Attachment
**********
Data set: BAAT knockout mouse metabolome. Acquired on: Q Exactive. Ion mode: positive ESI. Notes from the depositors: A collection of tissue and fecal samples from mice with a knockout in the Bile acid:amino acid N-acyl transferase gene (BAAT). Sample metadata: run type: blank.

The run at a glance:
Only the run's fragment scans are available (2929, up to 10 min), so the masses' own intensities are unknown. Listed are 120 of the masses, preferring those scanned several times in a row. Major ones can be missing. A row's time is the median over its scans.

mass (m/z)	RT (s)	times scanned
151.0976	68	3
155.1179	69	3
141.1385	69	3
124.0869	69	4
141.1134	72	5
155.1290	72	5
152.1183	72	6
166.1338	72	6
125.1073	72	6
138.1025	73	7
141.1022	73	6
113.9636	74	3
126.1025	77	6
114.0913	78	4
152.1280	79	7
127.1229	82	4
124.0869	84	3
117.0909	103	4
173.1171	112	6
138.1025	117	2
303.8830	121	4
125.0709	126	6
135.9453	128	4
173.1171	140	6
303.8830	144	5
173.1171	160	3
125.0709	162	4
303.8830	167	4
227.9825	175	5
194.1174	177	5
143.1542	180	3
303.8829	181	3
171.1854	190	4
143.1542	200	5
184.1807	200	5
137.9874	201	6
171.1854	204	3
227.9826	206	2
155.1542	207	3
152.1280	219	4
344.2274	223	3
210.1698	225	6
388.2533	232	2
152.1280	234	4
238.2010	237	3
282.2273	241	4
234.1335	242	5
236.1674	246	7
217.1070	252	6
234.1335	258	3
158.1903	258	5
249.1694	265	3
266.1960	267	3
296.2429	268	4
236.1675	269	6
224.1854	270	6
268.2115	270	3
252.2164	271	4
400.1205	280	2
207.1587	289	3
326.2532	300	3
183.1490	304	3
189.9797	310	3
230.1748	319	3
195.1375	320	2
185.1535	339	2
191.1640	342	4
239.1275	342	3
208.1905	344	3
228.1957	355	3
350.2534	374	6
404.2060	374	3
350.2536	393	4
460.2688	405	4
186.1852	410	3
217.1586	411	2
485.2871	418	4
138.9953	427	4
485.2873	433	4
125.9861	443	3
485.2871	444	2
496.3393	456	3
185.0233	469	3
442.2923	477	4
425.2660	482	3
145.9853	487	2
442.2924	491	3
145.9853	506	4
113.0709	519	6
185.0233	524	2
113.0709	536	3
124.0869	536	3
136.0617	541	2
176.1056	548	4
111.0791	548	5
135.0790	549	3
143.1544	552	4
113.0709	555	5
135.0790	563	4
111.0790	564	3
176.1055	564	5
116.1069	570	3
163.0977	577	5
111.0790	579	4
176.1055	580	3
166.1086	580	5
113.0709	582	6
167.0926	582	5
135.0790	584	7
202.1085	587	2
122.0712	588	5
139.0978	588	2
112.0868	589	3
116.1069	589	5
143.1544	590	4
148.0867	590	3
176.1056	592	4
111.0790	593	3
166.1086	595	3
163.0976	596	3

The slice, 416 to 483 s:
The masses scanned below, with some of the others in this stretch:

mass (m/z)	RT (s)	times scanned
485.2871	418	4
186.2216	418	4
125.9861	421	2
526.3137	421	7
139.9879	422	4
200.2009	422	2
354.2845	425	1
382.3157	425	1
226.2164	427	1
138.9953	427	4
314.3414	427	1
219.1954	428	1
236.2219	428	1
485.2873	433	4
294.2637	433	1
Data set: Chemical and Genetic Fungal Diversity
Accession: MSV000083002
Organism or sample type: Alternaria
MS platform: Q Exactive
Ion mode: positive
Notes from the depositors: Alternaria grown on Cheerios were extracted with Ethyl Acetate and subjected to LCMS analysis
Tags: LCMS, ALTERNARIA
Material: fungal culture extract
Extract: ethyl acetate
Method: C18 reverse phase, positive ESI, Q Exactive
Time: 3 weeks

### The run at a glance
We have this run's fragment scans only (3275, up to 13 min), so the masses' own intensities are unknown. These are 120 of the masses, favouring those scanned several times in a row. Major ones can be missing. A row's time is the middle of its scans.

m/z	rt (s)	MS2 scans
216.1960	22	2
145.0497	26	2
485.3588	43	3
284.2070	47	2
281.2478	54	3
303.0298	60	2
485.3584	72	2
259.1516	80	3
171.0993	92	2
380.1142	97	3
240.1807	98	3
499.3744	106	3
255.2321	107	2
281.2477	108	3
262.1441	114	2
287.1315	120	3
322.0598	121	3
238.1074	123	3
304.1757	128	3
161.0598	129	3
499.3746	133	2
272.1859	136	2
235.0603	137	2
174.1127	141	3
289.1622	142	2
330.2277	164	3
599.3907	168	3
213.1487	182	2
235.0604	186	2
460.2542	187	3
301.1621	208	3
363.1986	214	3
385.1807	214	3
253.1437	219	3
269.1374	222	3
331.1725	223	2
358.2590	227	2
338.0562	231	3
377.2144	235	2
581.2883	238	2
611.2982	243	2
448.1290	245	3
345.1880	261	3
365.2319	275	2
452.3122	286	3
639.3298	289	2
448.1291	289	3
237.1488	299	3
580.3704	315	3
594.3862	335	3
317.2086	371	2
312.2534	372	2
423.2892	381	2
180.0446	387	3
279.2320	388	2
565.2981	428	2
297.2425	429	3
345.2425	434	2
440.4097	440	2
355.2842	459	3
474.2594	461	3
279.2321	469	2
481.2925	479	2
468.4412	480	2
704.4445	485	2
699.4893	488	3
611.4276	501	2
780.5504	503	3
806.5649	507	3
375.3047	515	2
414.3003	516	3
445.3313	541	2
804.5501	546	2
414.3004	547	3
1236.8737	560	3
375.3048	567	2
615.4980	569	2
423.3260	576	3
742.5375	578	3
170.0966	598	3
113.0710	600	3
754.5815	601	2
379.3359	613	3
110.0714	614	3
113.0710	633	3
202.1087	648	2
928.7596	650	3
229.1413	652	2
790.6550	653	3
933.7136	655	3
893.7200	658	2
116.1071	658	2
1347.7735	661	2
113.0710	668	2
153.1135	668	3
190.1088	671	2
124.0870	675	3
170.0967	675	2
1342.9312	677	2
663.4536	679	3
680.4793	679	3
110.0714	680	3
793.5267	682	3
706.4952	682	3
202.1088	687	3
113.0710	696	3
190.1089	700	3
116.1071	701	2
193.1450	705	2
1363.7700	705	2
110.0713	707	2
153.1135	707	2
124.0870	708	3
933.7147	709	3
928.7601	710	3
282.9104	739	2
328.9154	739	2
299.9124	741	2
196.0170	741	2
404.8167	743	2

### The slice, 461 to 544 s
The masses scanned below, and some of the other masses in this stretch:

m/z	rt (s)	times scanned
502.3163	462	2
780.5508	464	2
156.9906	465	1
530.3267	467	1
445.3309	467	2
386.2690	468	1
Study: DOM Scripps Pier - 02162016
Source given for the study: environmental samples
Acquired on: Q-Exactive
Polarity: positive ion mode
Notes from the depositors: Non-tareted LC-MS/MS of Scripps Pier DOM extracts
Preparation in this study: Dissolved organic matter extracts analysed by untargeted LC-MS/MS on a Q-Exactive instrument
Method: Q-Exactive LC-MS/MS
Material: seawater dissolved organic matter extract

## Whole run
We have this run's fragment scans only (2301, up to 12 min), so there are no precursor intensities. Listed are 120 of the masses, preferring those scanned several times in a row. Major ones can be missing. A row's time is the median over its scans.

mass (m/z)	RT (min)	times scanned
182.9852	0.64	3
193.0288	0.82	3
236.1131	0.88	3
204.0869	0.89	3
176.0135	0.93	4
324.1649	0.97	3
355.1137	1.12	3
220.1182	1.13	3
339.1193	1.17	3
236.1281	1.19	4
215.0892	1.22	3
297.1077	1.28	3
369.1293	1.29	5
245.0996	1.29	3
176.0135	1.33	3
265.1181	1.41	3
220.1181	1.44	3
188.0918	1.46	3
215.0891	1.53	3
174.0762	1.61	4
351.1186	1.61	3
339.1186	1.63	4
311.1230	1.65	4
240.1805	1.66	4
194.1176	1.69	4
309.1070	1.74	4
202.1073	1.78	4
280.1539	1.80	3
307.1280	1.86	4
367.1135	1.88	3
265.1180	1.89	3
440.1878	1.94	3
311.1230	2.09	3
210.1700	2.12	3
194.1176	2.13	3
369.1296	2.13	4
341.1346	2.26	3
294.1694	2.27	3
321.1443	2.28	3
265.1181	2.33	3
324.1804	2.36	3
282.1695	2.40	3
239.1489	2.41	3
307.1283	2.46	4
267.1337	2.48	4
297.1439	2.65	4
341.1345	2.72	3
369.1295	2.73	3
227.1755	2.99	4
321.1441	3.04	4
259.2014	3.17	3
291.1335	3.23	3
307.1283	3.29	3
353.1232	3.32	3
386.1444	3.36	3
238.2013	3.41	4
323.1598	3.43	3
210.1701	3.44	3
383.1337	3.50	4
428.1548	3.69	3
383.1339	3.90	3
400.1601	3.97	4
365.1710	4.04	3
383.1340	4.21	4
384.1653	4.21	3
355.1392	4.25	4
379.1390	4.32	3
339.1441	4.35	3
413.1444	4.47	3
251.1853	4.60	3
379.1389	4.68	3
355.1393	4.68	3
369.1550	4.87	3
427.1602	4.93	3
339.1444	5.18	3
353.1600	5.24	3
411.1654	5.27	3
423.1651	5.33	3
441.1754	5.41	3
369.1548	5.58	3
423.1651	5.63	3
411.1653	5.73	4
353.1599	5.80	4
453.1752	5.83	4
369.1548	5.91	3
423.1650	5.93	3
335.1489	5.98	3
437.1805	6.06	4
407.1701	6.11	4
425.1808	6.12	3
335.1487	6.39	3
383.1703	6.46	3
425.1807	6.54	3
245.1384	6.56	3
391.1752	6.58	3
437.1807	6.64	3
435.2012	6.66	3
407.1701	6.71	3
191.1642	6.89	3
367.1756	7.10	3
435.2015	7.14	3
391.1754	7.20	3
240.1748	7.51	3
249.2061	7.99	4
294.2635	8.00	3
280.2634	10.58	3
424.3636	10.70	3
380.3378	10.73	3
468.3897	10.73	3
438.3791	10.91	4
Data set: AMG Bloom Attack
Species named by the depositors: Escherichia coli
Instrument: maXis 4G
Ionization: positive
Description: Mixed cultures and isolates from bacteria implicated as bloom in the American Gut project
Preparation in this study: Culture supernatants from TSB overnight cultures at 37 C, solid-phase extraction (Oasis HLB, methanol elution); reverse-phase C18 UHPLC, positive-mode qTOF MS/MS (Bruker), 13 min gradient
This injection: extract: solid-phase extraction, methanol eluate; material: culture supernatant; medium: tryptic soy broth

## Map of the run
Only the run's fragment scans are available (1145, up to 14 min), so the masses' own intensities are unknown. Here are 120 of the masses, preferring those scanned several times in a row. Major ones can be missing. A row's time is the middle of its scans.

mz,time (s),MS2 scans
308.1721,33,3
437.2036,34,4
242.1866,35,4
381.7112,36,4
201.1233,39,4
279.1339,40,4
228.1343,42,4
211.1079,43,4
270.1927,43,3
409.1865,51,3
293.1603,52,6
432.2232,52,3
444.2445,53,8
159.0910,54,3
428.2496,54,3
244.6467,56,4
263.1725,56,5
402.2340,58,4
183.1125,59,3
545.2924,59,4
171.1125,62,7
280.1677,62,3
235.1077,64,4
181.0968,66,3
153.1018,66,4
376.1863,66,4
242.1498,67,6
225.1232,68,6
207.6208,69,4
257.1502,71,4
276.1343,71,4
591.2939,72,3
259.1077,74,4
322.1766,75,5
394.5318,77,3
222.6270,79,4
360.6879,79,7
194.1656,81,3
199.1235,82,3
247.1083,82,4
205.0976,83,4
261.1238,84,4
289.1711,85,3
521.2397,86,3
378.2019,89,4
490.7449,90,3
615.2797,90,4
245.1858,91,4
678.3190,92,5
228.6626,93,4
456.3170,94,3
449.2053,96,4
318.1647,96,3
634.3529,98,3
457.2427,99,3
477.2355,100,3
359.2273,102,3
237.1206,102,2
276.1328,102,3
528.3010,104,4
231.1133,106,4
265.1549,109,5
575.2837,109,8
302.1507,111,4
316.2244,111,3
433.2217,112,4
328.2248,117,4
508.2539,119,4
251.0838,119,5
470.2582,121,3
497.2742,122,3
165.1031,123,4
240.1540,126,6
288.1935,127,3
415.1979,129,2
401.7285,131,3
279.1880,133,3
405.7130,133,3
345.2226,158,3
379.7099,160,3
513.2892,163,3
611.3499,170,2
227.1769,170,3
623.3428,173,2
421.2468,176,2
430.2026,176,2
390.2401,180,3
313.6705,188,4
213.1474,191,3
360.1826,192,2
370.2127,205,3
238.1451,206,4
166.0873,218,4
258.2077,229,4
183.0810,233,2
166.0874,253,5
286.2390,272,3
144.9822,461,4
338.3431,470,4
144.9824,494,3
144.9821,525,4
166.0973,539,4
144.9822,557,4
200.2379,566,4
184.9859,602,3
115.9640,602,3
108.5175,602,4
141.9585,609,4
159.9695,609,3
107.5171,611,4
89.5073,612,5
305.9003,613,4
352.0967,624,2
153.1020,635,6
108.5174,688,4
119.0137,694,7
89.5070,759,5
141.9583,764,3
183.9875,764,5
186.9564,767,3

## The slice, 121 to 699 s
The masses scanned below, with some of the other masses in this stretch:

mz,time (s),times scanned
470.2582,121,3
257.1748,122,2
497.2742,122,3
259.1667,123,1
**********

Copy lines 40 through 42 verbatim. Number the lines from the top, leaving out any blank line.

137.9874	201	6
171.1854	204	3
227.9826	206	2